Apple fans the world over are excited to see what the company has in store for its iPhone line this fall, but before the iPhone 12 makes its way to store shelves, a much cheaper smartphone is expected to be unveiled. Over the past few months, rumors of an iPhone SE 2 (or iPhone 9, as some reports have called it) have been spreading like wildfire. We have seen renders, specifications, and even an early preorder campaign for the unannounced phone, but according to the Taiwanese publication DigiTimes, an official unveiling might finally be in sight.

Citing industry sources, DigiTimes reports that the iPhone 9 has entered its “final phase of verification” in China. Here is the blurb from the report, which is all that we have to go on at the time of writing:

Apple will soon introduce a new LCD iPhone series, dubbed tentatively SE2, which has recently entered the final phase of verification at an assembly plant in Zhengzhou, China, according to industry sources.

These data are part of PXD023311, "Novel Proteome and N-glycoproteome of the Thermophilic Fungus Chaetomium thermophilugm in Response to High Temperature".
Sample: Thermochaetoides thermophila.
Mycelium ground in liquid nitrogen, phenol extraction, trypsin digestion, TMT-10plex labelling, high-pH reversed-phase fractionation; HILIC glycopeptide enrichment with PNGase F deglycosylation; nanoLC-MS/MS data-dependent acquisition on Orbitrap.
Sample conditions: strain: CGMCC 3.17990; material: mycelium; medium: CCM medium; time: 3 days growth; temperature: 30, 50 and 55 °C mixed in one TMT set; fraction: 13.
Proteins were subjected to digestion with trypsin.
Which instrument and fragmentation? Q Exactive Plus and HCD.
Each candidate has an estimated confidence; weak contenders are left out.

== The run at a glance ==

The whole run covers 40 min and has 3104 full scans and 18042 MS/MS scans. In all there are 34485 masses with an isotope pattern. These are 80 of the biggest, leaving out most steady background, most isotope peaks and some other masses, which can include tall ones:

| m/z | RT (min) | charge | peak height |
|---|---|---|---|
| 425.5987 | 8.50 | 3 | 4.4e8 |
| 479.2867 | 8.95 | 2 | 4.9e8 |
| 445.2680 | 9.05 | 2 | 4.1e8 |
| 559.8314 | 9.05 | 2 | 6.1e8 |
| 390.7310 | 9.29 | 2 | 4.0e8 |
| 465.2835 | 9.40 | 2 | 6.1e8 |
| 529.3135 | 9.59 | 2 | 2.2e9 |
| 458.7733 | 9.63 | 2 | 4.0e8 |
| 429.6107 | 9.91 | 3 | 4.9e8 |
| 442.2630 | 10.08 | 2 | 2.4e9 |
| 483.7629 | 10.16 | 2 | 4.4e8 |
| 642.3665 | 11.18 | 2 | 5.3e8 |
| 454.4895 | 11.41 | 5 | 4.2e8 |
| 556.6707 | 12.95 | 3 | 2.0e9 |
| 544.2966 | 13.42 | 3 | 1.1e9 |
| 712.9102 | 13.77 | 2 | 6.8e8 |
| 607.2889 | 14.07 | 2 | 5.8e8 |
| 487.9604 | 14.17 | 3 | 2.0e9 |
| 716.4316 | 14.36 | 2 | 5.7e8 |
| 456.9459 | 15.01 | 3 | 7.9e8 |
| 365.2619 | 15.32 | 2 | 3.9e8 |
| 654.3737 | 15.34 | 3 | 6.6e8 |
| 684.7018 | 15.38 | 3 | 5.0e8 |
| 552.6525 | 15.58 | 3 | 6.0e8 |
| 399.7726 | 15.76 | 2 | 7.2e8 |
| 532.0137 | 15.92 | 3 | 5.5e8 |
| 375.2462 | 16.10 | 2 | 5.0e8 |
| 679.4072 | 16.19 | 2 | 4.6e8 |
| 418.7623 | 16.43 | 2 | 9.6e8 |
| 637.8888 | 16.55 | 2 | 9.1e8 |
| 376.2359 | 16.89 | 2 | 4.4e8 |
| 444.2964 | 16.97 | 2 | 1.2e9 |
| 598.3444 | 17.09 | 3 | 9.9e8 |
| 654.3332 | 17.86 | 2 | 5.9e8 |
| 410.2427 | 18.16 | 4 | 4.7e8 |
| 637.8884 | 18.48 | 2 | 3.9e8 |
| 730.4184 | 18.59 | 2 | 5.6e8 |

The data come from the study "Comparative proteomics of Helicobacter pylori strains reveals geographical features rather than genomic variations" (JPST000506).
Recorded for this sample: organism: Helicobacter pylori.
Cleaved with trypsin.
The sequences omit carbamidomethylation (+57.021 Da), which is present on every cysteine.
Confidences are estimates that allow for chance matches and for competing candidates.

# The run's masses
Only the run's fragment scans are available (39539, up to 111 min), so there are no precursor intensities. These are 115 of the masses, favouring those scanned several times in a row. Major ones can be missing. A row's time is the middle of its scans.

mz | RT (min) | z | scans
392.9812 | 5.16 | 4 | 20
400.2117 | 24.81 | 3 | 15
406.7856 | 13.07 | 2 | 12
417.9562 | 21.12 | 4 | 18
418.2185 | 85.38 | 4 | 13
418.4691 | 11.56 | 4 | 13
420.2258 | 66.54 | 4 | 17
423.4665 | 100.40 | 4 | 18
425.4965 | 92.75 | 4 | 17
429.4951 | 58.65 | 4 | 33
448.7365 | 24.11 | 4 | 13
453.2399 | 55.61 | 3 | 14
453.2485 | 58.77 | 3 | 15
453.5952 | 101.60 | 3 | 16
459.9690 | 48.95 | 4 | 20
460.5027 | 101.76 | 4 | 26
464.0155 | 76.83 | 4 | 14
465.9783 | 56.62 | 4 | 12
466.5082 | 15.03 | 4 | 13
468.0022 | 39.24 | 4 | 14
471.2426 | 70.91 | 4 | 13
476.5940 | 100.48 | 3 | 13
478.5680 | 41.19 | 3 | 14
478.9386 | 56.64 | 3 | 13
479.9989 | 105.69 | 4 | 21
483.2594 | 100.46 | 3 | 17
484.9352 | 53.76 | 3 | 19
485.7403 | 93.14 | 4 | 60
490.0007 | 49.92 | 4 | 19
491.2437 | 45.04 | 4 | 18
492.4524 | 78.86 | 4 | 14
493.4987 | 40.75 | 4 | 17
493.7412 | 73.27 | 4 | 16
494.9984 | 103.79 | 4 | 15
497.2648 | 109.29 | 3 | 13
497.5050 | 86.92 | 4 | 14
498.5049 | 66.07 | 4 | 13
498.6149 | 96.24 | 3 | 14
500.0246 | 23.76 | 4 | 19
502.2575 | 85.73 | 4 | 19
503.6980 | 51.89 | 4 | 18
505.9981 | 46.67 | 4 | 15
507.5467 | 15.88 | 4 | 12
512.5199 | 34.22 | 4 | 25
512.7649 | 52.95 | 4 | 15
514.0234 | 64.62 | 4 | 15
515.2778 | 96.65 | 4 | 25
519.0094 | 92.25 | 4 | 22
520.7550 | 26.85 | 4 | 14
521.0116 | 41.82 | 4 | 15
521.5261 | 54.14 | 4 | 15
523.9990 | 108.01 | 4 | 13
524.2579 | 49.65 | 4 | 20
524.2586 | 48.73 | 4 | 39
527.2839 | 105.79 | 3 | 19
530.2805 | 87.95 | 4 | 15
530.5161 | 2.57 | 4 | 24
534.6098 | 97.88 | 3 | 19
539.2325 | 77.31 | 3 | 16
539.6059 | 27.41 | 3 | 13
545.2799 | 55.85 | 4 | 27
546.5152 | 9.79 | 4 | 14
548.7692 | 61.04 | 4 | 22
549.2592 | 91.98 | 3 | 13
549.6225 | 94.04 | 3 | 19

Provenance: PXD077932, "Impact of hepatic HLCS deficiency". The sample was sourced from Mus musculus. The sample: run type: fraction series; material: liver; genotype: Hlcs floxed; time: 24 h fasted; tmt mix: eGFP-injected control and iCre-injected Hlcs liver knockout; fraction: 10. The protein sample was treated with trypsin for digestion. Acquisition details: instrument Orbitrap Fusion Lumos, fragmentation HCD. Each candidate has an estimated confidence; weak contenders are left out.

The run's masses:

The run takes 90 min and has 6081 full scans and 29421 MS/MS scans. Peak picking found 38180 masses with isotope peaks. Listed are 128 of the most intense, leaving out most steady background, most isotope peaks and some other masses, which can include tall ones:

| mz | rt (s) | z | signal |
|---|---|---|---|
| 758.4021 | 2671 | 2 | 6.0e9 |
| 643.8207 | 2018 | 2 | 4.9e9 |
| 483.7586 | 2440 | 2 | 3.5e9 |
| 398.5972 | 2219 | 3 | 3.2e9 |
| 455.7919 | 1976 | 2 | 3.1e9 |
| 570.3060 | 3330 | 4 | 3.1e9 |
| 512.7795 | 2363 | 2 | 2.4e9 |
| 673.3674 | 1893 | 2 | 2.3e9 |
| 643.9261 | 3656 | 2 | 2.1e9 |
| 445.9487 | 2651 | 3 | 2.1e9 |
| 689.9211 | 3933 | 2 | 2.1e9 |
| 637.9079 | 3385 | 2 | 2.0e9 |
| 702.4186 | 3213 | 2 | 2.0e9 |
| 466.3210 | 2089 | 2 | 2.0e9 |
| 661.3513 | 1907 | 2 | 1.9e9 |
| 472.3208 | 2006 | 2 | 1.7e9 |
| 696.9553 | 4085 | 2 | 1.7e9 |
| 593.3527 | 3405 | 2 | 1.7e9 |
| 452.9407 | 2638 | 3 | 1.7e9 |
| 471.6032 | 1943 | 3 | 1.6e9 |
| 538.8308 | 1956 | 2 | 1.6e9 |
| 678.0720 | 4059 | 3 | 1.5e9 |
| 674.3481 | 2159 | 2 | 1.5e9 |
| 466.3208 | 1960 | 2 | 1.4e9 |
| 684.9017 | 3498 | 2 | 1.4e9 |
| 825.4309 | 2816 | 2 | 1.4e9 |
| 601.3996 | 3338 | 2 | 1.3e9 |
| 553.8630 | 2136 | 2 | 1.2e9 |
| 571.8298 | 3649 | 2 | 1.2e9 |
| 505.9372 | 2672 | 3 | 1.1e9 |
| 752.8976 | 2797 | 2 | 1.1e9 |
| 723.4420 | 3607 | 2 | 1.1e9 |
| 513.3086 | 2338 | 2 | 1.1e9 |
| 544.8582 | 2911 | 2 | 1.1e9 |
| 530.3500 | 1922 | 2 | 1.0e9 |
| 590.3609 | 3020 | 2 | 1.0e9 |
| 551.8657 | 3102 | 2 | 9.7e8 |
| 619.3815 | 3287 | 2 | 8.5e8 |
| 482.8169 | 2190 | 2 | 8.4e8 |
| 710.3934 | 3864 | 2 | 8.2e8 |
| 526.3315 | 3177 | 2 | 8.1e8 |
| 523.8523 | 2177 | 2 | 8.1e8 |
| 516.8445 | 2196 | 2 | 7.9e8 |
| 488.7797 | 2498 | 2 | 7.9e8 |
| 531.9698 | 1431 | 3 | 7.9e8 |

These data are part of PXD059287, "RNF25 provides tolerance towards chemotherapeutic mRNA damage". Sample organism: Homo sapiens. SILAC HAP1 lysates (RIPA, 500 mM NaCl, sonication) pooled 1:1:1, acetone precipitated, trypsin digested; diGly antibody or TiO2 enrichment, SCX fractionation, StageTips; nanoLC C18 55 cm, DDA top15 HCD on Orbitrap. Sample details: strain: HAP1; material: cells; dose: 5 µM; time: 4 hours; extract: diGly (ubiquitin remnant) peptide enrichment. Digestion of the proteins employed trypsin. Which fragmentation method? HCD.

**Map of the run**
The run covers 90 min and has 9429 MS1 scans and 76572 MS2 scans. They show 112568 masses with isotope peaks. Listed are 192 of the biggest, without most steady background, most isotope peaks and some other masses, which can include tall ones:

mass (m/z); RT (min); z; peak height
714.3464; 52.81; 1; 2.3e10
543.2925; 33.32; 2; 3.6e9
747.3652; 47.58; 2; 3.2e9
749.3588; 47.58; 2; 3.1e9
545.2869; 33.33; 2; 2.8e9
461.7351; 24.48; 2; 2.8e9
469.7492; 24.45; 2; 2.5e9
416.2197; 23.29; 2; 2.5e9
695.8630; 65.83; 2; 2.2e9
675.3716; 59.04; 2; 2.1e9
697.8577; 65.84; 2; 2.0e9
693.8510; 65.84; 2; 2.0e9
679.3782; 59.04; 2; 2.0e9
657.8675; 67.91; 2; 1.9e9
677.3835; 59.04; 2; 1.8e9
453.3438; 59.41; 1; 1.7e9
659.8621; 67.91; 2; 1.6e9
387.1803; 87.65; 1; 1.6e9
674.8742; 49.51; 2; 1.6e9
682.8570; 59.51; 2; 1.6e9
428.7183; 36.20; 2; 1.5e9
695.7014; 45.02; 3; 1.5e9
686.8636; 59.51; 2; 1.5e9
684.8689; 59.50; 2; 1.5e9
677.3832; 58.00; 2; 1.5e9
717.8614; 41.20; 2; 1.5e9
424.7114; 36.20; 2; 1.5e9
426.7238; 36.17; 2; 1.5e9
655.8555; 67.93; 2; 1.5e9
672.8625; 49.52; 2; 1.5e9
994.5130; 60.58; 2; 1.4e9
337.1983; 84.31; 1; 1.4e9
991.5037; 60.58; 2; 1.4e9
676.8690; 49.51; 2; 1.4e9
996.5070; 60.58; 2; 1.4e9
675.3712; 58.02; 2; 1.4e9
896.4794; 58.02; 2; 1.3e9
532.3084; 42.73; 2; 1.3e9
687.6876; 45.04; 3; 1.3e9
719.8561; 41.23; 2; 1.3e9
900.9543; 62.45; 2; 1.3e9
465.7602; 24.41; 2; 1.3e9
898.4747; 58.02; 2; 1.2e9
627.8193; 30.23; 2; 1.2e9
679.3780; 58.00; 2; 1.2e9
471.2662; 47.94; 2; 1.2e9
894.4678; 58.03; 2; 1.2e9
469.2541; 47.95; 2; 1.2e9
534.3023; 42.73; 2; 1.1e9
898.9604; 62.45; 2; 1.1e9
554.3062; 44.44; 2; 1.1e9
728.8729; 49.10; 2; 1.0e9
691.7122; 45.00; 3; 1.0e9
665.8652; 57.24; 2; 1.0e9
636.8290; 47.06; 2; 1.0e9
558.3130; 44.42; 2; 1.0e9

The iPhone 9 was expected to be unveiled during Apple’s semi-annual spring event, which has taken place in March of every year since 2018. That might still end up being the case, but with nearly every major conference and gathering in the tech industry and beyond being postponed or canceled on account of the coronavirus outbreak, it seems highly possible that Apple will follow suit and avoid sticking dozens of people in a room together.

That said, if production of the iPhone 9 is indeed wrapping up, Apple may instead announce the phone via a press release, as it did for a variety of new devices in 2017. It might not be quite as compelling as a press conference, but there’s no point in waiting around if the product is nearly ready to ship to consumers.

Rumors suggest the iPhone 9 will have a similar design to that of the iPhone 8, with a 4.7-inch LCD display and a Home button with Touch ID. Internally, the CPU will be upgraded to the same A13 that can be found in the iPhone 11 series, while the RAM will be increased to 3GB. Prices are expected to start at $399.

Jacob started covering video games and technology in college as a hobby, but it quickly became clear to him that this was what he wanted to do for a living. He currently resides in New York writing for BGR. His previously published work can be found on TechHive, VentureBeat and Game Rant.